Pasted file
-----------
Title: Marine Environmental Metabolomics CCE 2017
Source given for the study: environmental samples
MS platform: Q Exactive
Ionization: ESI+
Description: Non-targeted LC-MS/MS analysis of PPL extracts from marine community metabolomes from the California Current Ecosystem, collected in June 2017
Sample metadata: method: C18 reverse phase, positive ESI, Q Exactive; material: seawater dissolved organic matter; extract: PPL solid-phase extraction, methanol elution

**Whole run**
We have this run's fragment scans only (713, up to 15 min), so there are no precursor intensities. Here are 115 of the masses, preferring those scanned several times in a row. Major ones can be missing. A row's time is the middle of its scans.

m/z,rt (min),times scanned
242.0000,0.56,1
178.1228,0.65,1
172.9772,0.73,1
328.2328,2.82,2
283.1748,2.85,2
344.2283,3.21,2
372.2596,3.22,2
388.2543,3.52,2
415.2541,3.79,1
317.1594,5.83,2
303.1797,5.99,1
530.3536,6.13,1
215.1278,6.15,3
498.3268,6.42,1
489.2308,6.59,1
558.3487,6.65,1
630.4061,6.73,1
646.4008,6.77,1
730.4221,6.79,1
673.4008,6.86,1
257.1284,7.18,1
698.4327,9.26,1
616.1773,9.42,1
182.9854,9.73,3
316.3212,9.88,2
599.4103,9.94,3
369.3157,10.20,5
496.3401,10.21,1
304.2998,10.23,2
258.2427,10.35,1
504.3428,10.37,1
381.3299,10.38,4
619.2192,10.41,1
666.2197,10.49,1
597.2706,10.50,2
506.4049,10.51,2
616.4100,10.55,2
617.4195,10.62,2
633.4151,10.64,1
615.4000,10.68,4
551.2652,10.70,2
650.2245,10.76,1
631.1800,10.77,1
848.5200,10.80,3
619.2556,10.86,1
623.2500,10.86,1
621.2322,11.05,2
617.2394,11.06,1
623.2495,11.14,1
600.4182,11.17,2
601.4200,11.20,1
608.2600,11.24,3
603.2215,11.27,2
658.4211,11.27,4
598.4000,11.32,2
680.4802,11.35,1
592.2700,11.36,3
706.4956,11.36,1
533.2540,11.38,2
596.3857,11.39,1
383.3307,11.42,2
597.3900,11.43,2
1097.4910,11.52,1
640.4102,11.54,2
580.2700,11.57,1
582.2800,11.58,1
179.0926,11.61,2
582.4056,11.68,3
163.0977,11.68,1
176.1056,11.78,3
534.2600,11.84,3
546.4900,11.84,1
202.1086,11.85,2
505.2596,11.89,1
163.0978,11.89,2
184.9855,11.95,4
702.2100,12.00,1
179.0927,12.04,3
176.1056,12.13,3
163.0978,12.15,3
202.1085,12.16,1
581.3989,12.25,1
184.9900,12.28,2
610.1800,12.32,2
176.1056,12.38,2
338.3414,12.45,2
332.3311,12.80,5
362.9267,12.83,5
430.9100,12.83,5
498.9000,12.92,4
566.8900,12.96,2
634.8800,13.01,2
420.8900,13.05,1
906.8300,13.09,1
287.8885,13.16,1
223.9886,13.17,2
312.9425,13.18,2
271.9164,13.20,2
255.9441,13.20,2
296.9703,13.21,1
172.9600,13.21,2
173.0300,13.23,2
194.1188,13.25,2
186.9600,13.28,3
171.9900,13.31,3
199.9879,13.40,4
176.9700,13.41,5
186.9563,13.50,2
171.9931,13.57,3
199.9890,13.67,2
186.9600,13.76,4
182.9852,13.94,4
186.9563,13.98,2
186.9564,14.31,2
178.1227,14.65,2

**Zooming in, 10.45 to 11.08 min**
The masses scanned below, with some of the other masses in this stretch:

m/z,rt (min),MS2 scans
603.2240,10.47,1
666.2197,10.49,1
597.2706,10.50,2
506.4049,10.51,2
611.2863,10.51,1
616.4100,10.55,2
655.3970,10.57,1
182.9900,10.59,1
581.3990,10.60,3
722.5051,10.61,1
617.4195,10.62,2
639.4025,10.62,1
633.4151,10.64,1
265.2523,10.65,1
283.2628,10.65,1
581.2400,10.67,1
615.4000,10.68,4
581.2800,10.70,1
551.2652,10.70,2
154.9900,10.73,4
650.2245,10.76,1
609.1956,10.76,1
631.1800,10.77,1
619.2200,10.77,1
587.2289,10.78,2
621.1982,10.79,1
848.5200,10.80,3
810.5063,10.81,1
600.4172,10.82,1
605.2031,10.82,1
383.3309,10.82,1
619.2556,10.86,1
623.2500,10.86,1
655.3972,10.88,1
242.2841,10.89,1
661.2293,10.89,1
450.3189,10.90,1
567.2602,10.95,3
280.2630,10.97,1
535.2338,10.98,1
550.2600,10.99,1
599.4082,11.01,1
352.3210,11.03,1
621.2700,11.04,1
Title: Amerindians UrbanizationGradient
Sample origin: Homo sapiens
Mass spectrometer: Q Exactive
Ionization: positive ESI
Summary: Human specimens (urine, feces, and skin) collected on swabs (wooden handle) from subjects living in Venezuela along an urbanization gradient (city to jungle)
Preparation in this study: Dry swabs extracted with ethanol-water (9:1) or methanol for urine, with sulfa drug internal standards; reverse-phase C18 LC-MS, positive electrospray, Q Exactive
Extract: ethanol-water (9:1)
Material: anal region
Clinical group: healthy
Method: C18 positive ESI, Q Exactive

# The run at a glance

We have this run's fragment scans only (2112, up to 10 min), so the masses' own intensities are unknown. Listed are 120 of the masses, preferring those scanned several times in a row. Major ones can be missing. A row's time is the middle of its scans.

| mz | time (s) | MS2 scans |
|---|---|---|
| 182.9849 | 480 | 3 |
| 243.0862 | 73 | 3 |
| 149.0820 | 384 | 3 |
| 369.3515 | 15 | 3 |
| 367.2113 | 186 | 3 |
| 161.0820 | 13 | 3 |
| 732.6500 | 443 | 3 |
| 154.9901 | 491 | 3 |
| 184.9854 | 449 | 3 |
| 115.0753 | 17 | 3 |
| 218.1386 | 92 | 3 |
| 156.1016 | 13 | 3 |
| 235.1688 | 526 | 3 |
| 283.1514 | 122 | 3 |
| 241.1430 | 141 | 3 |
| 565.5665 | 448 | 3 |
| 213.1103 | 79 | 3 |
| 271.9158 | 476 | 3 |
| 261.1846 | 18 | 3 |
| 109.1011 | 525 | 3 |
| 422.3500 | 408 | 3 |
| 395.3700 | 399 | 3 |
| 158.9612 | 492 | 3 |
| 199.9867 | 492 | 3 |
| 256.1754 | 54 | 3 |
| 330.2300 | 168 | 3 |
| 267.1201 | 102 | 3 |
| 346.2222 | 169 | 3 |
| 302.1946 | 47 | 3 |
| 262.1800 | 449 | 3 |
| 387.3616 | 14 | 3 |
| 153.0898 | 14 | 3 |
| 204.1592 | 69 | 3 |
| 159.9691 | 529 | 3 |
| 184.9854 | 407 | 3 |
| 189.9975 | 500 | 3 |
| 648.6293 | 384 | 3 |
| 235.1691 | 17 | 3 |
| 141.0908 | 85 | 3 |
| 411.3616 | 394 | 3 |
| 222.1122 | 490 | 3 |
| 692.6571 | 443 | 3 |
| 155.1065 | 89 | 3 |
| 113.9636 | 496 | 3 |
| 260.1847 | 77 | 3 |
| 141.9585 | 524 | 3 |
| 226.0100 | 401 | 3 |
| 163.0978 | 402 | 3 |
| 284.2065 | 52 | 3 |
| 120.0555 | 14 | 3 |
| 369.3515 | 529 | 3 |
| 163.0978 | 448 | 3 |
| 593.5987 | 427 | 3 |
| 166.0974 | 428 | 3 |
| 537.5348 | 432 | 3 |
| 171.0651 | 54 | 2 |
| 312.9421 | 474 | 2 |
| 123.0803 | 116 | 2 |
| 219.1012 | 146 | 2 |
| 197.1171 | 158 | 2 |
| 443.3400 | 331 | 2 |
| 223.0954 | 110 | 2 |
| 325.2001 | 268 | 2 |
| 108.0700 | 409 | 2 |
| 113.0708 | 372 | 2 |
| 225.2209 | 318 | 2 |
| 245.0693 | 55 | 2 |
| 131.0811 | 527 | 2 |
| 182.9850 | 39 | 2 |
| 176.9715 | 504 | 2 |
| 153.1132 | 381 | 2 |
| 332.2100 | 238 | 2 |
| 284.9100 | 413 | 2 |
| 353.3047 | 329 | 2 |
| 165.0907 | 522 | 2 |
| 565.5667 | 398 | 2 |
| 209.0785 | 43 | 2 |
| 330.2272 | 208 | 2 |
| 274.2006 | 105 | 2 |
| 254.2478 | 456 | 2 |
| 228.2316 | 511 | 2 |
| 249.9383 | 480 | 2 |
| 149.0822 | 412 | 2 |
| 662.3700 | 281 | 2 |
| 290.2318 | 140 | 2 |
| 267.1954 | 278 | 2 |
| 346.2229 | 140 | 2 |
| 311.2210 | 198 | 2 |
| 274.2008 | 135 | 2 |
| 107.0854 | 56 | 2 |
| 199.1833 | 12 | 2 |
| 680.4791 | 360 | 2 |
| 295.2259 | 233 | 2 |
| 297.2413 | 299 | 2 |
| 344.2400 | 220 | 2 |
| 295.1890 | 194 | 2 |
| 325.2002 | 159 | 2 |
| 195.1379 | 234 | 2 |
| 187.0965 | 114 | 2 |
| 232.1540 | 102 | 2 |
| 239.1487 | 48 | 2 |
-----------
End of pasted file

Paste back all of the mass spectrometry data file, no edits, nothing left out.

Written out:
Title: Marine Environmental Metabolomics CCE 2017
Source given for the study: environmental samples
MS platform: Q Exactive
Ionization: ESI+
Description: Non-targeted LC-MS/MS analysis of PPL extracts from marine community metabolomes from the California Current Ecosystem, collected in June 2017
Sample metadata: method: C18 reverse phase, positive ESI, Q Exactive; material: seawater dissolved organic matter; extract: PPL solid-phase extraction, methanol elution

**Whole run**
We have this run's fragment scans only (713, up to 15 min), so there are no precursor intensities. Here are 115 of the masses, preferring those scanned several times in a row. Major ones can be missing. A row's time is the middle of its scans.

m/z,rt (min),times scanned
242.0000,0.56,1
178.1228,0.65,1
172.9772,0.73,1
328.2328,2.82,2
283.1748,2.85,2
344.2283,3.21,2
372.2596,3.22,2
388.2543,3.52,2
415.2541,3.79,1
317.1594,5.83,2
303.1797,5.99,1
530.3536,6.13,1
215.1278,6.15,3
498.3268,6.42,1
489.2308,6.59,1
558.3487,6.65,1
630.4061,6.73,1
646.4008,6.77,1
730.4221,6.79,1
673.4008,6.86,1
257.1284,7.18,1
698.4327,9.26,1
616.1773,9.42,1
182.9854,9.73,3
316.3212,9.88,2
599.4103,9.94,3
369.3157,10.20,5
496.3401,10.21,1
304.2998,10.23,2
258.2427,10.35,1
504.3428,10.37,1
381.3299,10.38,4
619.2192,10.41,1
666.2197,10.49,1
597.2706,10.50,2
506.4049,10.51,2
616.4100,10.55,2
617.4195,10.62,2
633.4151,10.64,1
615.4000,10.68,4
551.2652,10.70,2
650.2245,10.76,1
631.1800,10.77,1
848.5200,10.80,3
619.2556,10.86,1
623.2500,10.86,1
621.2322,11.05,2
617.2394,11.06,1
623.2495,11.14,1
600.4182,11.17,2
601.4200,11.20,1
608.2600,11.24,3
603.2215,11.27,2
658.4211,11.27,4
598.4000,11.32,2
680.4802,11.35,1
592.2700,11.36,3
706.4956,11.36,1
533.2540,11.38,2
596.3857,11.39,1
383.3307,11.42,2
597.3900,11.43,2
1097.4910,11.52,1
640.4102,11.54,2
580.2700,11.57,1
582.2800,11.58,1
179.0926,11.61,2
582.4056,11.68,3
163.0977,11.68,1
176.1056,11.78,3
534.2600,11.84,3
546.4900,11.84,1
202.1086,11.85,2
505.2596,11.89,1
163.0978,11.89,2
184.9855,11.95,4
702.2100,12.00,1
179.0927,12.04,3
176.1056,12.13,3
163.0978,12.15,3
202.1085,12.16,1
581.3989,12.25,1
184.9900,12.28,2
610.1800,12.32,2
176.1056,12.38,2
338.3414,12.45,2
332.3311,12.80,5
362.9267,12.83,5
430.9100,12.83,5
498.9000,12.92,4
566.8900,12.96,2
634.8800,13.01,2
420.8900,13.05,1
906.8300,13.09,1
287.8885,13.16,1
223.9886,13.17,2
312.9425,13.18,2
271.9164,13.20,2
255.9441,13.20,2
296.9703,13.21,1
172.9600,13.21,2
173.0300,13.23,2
194.1188,13.25,2
186.9600,13.28,3
171.9900,13.31,3
199.9879,13.40,4
176.9700,13.41,5
186.9563,13.50,2
171.9931,13.57,3
199.9890,13.67,2
186.9600,13.76,4
182.9852,13.94,4
186.9563,13.98,2
186.9564,14.31,2
178.1227,14.65,2

**Zooming in, 10.45 to 11.08 min**
The masses scanned below, with some of the other masses in this stretch:

m/z,rt (min),MS2 scans
603.2240,10.47,1
666.2197,10.49,1
597.2706,10.50,2
506.4049,10.51,2
611.2863,10.51,1
616.4100,10.55,2
655.3970,10.57,1
182.9900,10.59,1
581.3990,10.60,3
722.5051,10.61,1
617.4195,10.62,2
639.4025,10.62,1
633.4151,10.64,1
265.2523,10.65,1
283.2628,10.65,1
581.2400,10.67,1
615.4000,10.68,4
581.2800,10.70,1
551.2652,10.70,2
154.9900,10.73,4
650.2245,10.76,1
609.1956,10.76,1
631.1800,10.77,1
619.2200,10.77,1
587.2289,10.78,2
621.1982,10.79,1
848.5200,10.80,3
810.5063,10.81,1
600.4172,10.82,1
605.2031,10.82,1
383.3309,10.82,1
619.2556,10.86,1
623.2500,10.86,1
655.3972,10.88,1
242.2841,10.89,1
661.2293,10.89,1
450.3189,10.90,1
567.2602,10.95,3
280.2630,10.97,1
535.2338,10.98,1
550.2600,10.99,1
599.4082,11.01,1
352.3210,11.03,1
621.2700,11.04,1
Title: Amerindians UrbanizationGradient
Sample origin: Homo sapiens
Mass spectrometer: Q Exactive
Ionization: positive ESI
Summary: Human specimens (urine, feces, and skin) collected on swabs (wooden handle) from subjects living in Venezuela along an urbanization gradient (city to jungle)
Preparation in this study: Dry swabs extracted with ethanol-water (9:1) or methanol for urine, with sulfa drug internal standards; reverse-phase C18 LC-MS, positive electrospray, Q Exactive
Extract: ethanol-water (9:1)
Material: anal region
Clinical group: healthy
Method: C18 positive ESI, Q Exactive

# The run at a glance

We have this run's fragment scans only (2112, up to 10 min), so the masses' own intensities are unknown. Listed are 120 of the masses, preferring those scanned several times in a row. Major ones can be missing. A row's time is the middle of its scans.

| mz | time (s) | MS2 scans |
|---|---|---|
| 182.9849 | 480 | 3 |
| 243.0862 | 73 | 3 |
| 149.0820 | 384 | 3 |
| 369.3515 | 15 | 3 |
| 367.2113 | 186 | 3 |
| 161.0820 | 13 | 3 |
| 732.6500 | 443 | 3 |
| 154.9901 | 491 | 3 |
| 184.9854 | 449 | 3 |
| 115.0753 | 17 | 3 |
| 218.1386 | 92 | 3 |
| 156.1016 | 13 | 3 |
| 235.1688 | 526 | 3 |
| 283.1514 | 122 | 3 |
| 241.1430 | 141 | 3 |
| 565.5665 | 448 | 3 |
| 213.1103 | 79 | 3 |
| 271.9158 | 476 | 3 |
| 261.1846 | 18 | 3 |
| 109.1011 | 525 | 3 |
| 422.3500 | 408 | 3 |
| 395.3700 | 399 | 3 |
| 158.9612 | 492 | 3 |
| 199.9867 | 492 | 3 |
| 256.1754 | 54 | 3 |
| 330.2300 | 168 | 3 |
| 267.1201 | 102 | 3 |
| 346.2222 | 169 | 3 |
| 302.1946 | 47 | 3 |
| 262.1800 | 449 | 3 |
| 387.3616 | 14 | 3 |
| 153.0898 | 14 | 3 |
| 204.1592 | 69 | 3 |
| 159.9691 | 529 | 3 |
| 184.9854 | 407 | 3 |
| 189.9975 | 500 | 3 |
| 648.6293 | 384 | 3 |
| 235.1691 | 17 | 3 |
| 141.0908 | 85 | 3 |
| 411.3616 | 394 | 3 |
| 222.1122 | 490 | 3 |
| 692.6571 | 443 | 3 |
| 155.1065 | 89 | 3 |
| 113.9636 | 496 | 3 |
| 260.1847 | 77 | 3 |
| 141.9585 | 524 | 3 |
| 226.0100 | 401 | 3 |
| 163.0978 | 402 | 3 |
| 284.2065 | 52 | 3 |
| 120.0555 | 14 | 3 |
| 369.3515 | 529 | 3 |
| 163.0978 | 448 | 3 |
| 593.5987 | 427 | 3 |
| 166.0974 | 428 | 3 |
| 537.5348 | 432 | 3 |
| 171.0651 | 54 | 2 |
| 312.9421 | 474 | 2 |
| 123.0803 | 116 | 2 |
| 219.1012 | 146 | 2 |
| 197.1171 | 158 | 2 |
| 443.3400 | 331 | 2 |
| 223.0954 | 110 | 2 |
| 325.2001 | 268 | 2 |
| 108.0700 | 409 | 2 |
| 113.0708 | 372 | 2 |
| 225.2209 | 318 | 2 |
| 245.0693 | 55 | 2 |
| 131.0811 | 527 | 2 |
| 182.9850 | 39 | 2 |
| 176.9715 | 504 | 2 |
| 153.1132 | 381 | 2 |
| 332.2100 | 238 | 2 |
| 284.9100 | 413 | 2 |
| 353.3047 | 329 | 2 |
| 165.0907 | 522 | 2 |
| 565.5667 | 398 | 2 |
| 209.0785 | 43 | 2 |
| 330.2272 | 208 | 2 |
| 274.2006 | 105 | 2 |
| 254.2478 | 456 | 2 |
| 228.2316 | 511 | 2 |
| 249.9383 | 480 | 2 |
| 149.0822 | 412 | 2 |
| 662.3700 | 281 | 2 |
| 290.2318 | 140 | 2 |
| 267.1954 | 278 | 2 |
| 346.2229 | 140 | 2 |
| 311.2210 | 198 | 2 |
| 274.2008 | 135 | 2 |
| 107.0854 | 56 | 2 |
| 199.1833 | 12 | 2 |
| 680.4791 | 360 | 2 |
| 295.2259 | 233 | 2 |
| 297.2413 | 299 | 2 |
| 344.2400 | 220 | 2 |
| 295.1890 | 194 | 2 |
| 325.2002 | 159 | 2 |
| 195.1379 | 234 | 2 |
| 187.0965 | 114 | 2 |
| 232.1540 | 102 | 2 |
| 239.1487 | 48 | 2 |